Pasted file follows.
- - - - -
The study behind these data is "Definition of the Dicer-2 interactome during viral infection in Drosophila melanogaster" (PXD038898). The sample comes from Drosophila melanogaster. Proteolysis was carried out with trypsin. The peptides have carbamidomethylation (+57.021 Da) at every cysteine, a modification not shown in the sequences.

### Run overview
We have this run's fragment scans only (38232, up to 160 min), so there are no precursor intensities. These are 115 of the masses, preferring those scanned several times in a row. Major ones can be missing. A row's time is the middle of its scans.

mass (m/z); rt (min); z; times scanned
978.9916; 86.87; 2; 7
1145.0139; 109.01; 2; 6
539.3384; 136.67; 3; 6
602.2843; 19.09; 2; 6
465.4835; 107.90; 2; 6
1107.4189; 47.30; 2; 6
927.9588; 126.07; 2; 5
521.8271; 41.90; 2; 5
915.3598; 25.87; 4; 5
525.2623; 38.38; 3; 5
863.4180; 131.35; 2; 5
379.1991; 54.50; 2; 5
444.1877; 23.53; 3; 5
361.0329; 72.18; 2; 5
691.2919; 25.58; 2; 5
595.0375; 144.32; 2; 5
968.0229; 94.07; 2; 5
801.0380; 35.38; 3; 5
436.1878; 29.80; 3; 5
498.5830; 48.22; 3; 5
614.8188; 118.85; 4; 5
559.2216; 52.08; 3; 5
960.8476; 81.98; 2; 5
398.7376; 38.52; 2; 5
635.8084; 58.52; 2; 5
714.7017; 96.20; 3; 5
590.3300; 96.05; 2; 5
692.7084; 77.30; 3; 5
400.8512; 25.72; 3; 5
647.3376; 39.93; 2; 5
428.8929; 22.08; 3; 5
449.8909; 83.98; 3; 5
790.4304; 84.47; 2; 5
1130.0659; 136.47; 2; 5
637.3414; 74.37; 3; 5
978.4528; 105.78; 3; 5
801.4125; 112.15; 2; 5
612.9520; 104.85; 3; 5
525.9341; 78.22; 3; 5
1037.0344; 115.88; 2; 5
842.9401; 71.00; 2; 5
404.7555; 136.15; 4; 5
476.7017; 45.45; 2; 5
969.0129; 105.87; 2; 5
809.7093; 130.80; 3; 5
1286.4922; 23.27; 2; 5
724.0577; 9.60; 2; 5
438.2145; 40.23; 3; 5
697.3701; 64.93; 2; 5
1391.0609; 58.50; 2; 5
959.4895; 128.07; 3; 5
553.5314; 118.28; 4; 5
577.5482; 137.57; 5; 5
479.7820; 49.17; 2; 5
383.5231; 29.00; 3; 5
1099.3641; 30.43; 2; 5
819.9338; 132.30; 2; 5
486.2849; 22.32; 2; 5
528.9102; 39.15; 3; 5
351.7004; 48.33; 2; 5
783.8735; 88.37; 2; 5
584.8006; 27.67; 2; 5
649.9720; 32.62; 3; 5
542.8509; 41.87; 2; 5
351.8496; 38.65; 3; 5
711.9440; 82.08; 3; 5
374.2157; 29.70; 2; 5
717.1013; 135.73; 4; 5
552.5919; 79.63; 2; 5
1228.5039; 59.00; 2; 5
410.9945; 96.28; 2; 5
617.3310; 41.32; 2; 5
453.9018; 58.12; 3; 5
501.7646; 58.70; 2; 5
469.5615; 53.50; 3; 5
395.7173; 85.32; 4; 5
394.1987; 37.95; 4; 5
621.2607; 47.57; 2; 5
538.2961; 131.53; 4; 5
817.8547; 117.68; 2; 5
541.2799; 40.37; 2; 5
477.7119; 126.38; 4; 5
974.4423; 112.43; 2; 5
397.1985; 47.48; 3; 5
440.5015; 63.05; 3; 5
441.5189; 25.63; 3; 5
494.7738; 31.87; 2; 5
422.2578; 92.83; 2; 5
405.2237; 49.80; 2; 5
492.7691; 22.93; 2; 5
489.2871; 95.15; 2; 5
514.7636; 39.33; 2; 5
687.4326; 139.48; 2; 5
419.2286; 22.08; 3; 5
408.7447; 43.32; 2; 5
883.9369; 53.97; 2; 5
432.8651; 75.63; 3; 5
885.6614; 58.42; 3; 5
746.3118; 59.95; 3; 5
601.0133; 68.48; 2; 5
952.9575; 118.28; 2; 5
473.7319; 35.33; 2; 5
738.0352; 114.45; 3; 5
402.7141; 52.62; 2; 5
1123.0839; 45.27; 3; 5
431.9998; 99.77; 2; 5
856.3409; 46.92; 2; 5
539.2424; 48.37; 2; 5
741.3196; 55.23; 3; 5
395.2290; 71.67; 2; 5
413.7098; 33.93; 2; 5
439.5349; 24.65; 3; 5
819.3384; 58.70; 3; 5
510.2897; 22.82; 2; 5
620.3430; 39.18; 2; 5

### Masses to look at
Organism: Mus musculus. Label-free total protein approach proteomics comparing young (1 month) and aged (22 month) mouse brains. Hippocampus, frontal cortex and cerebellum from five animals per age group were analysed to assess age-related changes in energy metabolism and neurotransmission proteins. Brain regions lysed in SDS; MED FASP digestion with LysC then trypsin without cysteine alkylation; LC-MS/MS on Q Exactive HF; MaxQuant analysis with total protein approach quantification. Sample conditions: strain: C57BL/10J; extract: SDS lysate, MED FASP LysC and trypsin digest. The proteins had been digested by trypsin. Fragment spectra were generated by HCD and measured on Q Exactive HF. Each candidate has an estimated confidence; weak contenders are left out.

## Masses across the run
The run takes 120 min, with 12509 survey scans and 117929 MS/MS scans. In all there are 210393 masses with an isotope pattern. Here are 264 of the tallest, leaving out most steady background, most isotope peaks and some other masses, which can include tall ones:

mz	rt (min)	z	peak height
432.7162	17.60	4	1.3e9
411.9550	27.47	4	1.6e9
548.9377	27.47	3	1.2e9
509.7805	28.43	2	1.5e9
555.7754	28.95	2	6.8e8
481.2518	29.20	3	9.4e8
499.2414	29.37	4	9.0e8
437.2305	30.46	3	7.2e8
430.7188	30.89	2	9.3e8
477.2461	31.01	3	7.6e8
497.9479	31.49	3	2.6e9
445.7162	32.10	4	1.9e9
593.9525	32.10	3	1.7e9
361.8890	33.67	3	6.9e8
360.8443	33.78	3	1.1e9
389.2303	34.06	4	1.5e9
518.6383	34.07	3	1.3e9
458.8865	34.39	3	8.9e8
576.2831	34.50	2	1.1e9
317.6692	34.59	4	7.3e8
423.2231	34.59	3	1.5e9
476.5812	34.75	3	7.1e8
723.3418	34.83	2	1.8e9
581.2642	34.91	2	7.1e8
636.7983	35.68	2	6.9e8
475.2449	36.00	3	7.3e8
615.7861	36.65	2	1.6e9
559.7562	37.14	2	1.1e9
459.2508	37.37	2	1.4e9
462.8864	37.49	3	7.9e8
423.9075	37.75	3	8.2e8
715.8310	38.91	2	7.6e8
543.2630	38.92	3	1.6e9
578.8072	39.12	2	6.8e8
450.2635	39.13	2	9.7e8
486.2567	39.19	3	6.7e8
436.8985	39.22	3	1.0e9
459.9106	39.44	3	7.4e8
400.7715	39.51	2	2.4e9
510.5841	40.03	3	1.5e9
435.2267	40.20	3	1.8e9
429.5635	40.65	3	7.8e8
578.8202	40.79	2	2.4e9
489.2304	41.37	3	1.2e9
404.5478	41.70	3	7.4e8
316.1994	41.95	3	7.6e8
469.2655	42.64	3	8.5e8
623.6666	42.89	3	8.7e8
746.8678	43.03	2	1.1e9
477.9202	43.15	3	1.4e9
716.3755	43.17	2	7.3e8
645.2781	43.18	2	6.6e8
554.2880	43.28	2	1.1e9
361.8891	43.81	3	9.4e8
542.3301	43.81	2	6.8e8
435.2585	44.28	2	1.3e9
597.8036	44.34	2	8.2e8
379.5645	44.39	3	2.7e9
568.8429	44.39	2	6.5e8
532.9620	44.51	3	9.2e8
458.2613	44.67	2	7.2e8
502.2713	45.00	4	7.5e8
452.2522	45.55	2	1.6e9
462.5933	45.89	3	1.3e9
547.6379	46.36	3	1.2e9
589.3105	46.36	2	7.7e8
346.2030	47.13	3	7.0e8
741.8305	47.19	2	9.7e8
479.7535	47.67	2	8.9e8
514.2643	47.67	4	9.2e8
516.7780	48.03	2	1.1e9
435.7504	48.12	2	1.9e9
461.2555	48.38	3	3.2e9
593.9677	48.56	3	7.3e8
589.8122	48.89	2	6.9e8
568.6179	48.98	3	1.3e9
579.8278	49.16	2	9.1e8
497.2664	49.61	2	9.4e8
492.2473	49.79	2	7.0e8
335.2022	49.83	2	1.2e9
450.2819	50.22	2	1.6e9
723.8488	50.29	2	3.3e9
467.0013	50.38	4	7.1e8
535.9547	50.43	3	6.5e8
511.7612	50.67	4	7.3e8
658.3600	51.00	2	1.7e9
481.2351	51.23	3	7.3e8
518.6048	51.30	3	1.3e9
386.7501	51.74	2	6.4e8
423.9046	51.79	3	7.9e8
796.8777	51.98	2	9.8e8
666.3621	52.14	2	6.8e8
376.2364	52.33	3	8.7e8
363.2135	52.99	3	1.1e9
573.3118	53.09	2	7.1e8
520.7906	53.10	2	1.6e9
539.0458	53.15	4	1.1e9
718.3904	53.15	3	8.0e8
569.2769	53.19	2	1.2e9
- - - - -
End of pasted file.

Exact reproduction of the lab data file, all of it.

The study behind these data is "Definition of the Dicer-2 interactome during viral infection in Drosophila melanogaster" (PXD038898). The sample comes from Drosophila melanogaster. Proteolysis was carried out with trypsin. The peptides have carbamidomethylation (+57.021 Da) at every cysteine, a modification not shown in the sequences.

### Run overview
We have this run's fragment scans only (38232, up to 160 min), so there are no precursor intensities. These are 115 of the masses, preferring those scanned several times in a row. Major ones can be missing. A row's time is the middle of its scans.

mass (m/z); rt (min); z; times scanned
978.9916; 86.87; 2; 7
1145.0139; 109.01; 2; 6
539.3384; 136.67; 3; 6
602.2843; 19.09; 2; 6
465.4835; 107.90; 2; 6
1107.4189; 47.30; 2; 6
927.9588; 126.07; 2; 5
521.8271; 41.90; 2; 5
915.3598; 25.87; 4; 5
525.2623; 38.38; 3; 5
863.4180; 131.35; 2; 5
379.1991; 54.50; 2; 5
444.1877; 23.53; 3; 5
361.0329; 72.18; 2; 5
691.2919; 25.58; 2; 5
595.0375; 144.32; 2; 5
968.0229; 94.07; 2; 5
801.0380; 35.38; 3; 5
436.1878; 29.80; 3; 5
498.5830; 48.22; 3; 5
614.8188; 118.85; 4; 5
559.2216; 52.08; 3; 5
960.8476; 81.98; 2; 5
398.7376; 38.52; 2; 5
635.8084; 58.52; 2; 5
714.7017; 96.20; 3; 5
590.3300; 96.05; 2; 5
692.7084; 77.30; 3; 5
400.8512; 25.72; 3; 5
647.3376; 39.93; 2; 5
428.8929; 22.08; 3; 5
449.8909; 83.98; 3; 5
790.4304; 84.47; 2; 5
1130.0659; 136.47; 2; 5
637.3414; 74.37; 3; 5
978.4528; 105.78; 3; 5
801.4125; 112.15; 2; 5
612.9520; 104.85; 3; 5
525.9341; 78.22; 3; 5
1037.0344; 115.88; 2; 5
842.9401; 71.00; 2; 5
404.7555; 136.15; 4; 5
476.7017; 45.45; 2; 5
969.0129; 105.87; 2; 5
809.7093; 130.80; 3; 5
1286.4922; 23.27; 2; 5
724.0577; 9.60; 2; 5
438.2145; 40.23; 3; 5
697.3701; 64.93; 2; 5
1391.0609; 58.50; 2; 5
959.4895; 128.07; 3; 5
553.5314; 118.28; 4; 5
577.5482; 137.57; 5; 5
479.7820; 49.17; 2; 5
383.5231; 29.00; 3; 5
1099.3641; 30.43; 2; 5
819.9338; 132.30; 2; 5
486.2849; 22.32; 2; 5
528.9102; 39.15; 3; 5
351.7004; 48.33; 2; 5
783.8735; 88.37; 2; 5
584.8006; 27.67; 2; 5
649.9720; 32.62; 3; 5
542.8509; 41.87; 2; 5
351.8496; 38.65; 3; 5
711.9440; 82.08; 3; 5
374.2157; 29.70; 2; 5
717.1013; 135.73; 4; 5
552.5919; 79.63; 2; 5
1228.5039; 59.00; 2; 5
410.9945; 96.28; 2; 5
617.3310; 41.32; 2; 5
453.9018; 58.12; 3; 5
501.7646; 58.70; 2; 5
469.5615; 53.50; 3; 5
395.7173; 85.32; 4; 5
394.1987; 37.95; 4; 5
621.2607; 47.57; 2; 5
538.2961; 131.53; 4; 5
817.8547; 117.68; 2; 5
541.2799; 40.37; 2; 5
477.7119; 126.38; 4; 5
974.4423; 112.43; 2; 5
397.1985; 47.48; 3; 5
440.5015; 63.05; 3; 5
441.5189; 25.63; 3; 5
494.7738; 31.87; 2; 5
422.2578; 92.83; 2; 5
405.2237; 49.80; 2; 5
492.7691; 22.93; 2; 5
489.2871; 95.15; 2; 5
514.7636; 39.33; 2; 5
687.4326; 139.48; 2; 5
419.2286; 22.08; 3; 5
408.7447; 43.32; 2; 5
883.9369; 53.97; 2; 5
432.8651; 75.63; 3; 5
885.6614; 58.42; 3; 5
746.3118; 59.95; 3; 5
601.0133; 68.48; 2; 5
952.9575; 118.28; 2; 5
473.7319; 35.33; 2; 5
738.0352; 114.45; 3; 5
402.7141; 52.62; 2; 5
1123.0839; 45.27; 3; 5
431.9998; 99.77; 2; 5
856.3409; 46.92; 2; 5
539.2424; 48.37; 2; 5
741.3196; 55.23; 3; 5
395.2290; 71.67; 2; 5
413.7098; 33.93; 2; 5
439.5349; 24.65; 3; 5
819.3384; 58.70; 3; 5
510.2897; 22.82; 2; 5
620.3430; 39.18; 2; 5

### Masses to look at
Organism: Mus musculus. Label-free total protein approach proteomics comparing young (1 month) and aged (22 month) mouse brains. Hippocampus, frontal cortex and cerebellum from five animals per age group were analysed to assess age-related changes in energy metabolism and neurotransmission proteins. Brain regions lysed in SDS; MED FASP digestion with LysC then trypsin without cysteine alkylation; LC-MS/MS on Q Exactive HF; MaxQuant analysis with total protein approach quantification. Sample conditions: strain: C57BL/10J; extract: SDS lysate, MED FASP LysC and trypsin digest. The proteins had been digested by trypsin. Fragment spectra were generated by HCD and measured on Q Exactive HF. Each candidate has an estimated confidence; weak contenders are left out.

## Masses across the run
The run takes 120 min, with 12509 survey scans and 117929 MS/MS scans. In all there are 210393 masses with an isotope pattern. Here are 264 of the tallest, leaving out most steady background, most isotope peaks and some other masses, which can include tall ones:

mz	rt (min)	z	peak height
432.7162	17.60	4	1.3e9
411.9550	27.47	4	1.6e9
548.9377	27.47	3	1.2e9
509.7805	28.43	2	1.5e9
555.7754	28.95	2	6.8e8
481.2518	29.20	3	9.4e8
499.2414	29.37	4	9.0e8
437.2305	30.46	3	7.2e8
430.7188	30.89	2	9.3e8
477.2461	31.01	3	7.6e8
497.9479	31.49	3	2.6e9
445.7162	32.10	4	1.9e9
593.9525	32.10	3	1.7e9
361.8890	33.67	3	6.9e8
360.8443	33.78	3	1.1e9
389.2303	34.06	4	1.5e9
518.6383	34.07	3	1.3e9
458.8865	34.39	3	8.9e8
576.2831	34.50	2	1.1e9
317.6692	34.59	4	7.3e8
423.2231	34.59	3	1.5e9
476.5812	34.75	3	7.1e8
723.3418	34.83	2	1.8e9
581.2642	34.91	2	7.1e8
636.7983	35.68	2	6.9e8
475.2449	36.00	3	7.3e8
615.7861	36.65	2	1.6e9
559.7562	37.14	2	1.1e9
459.2508	37.37	2	1.4e9
462.8864	37.49	3	7.9e8
423.9075	37.75	3	8.2e8
715.8310	38.91	2	7.6e8
543.2630	38.92	3	1.6e9
578.8072	39.12	2	6.8e8
450.2635	39.13	2	9.7e8
486.2567	39.19	3	6.7e8
436.8985	39.22	3	1.0e9
459.9106	39.44	3	7.4e8
400.7715	39.51	2	2.4e9
510.5841	40.03	3	1.5e9
435.2267	40.20	3	1.8e9
429.5635	40.65	3	7.8e8
578.8202	40.79	2	2.4e9
489.2304	41.37	3	1.2e9
404.5478	41.70	3	7.4e8
316.1994	41.95	3	7.6e8
469.2655	42.64	3	8.5e8
623.6666	42.89	3	8.7e8
746.8678	43.03	2	1.1e9
477.9202	43.15	3	1.4e9
716.3755	43.17	2	7.3e8
645.2781	43.18	2	6.6e8
554.2880	43.28	2	1.1e9
361.8891	43.81	3	9.4e8
542.3301	43.81	2	6.8e8
435.2585	44.28	2	1.3e9
597.8036	44.34	2	8.2e8
379.5645	44.39	3	2.7e9
568.8429	44.39	2	6.5e8
532.9620	44.51	3	9.2e8
458.2613	44.67	2	7.2e8
502.2713	45.00	4	7.5e8
452.2522	45.55	2	1.6e9
462.5933	45.89	3	1.3e9
547.6379	46.36	3	1.2e9
589.3105	46.36	2	7.7e8
346.2030	47.13	3	7.0e8
741.8305	47.19	2	9.7e8
479.7535	47.67	2	8.9e8
514.2643	47.67	4	9.2e8
516.7780	48.03	2	1.1e9
435.7504	48.12	2	1.9e9
461.2555	48.38	3	3.2e9
593.9677	48.56	3	7.3e8
589.8122	48.89	2	6.9e8
568.6179	48.98	3	1.3e9
579.8278	49.16	2	9.1e8
497.2664	49.61	2	9.4e8
492.2473	49.79	2	7.0e8
335.2022	49.83	2	1.2e9
450.2819	50.22	2	1.6e9
723.8488	50.29	2	3.3e9
467.0013	50.38	4	7.1e8
535.9547	50.43	3	6.5e8
511.7612	50.67	4	7.3e8
658.3600	51.00	2	1.7e9
481.2351	51.23	3	7.3e8
518.6048	51.30	3	1.3e9
386.7501	51.74	2	6.4e8
423.9046	51.79	3	7.9e8
796.8777	51.98	2	9.8e8
666.3621	52.14	2	6.8e8
376.2364	52.33	3	8.7e8
363.2135	52.99	3	1.1e9
573.3118	53.09	2	7.1e8
520.7906	53.10	2	1.6e9
539.0458	53.15	4	1.1e9
718.3904	53.15	3	8.0e8
569.2769	53.19	2	1.2e9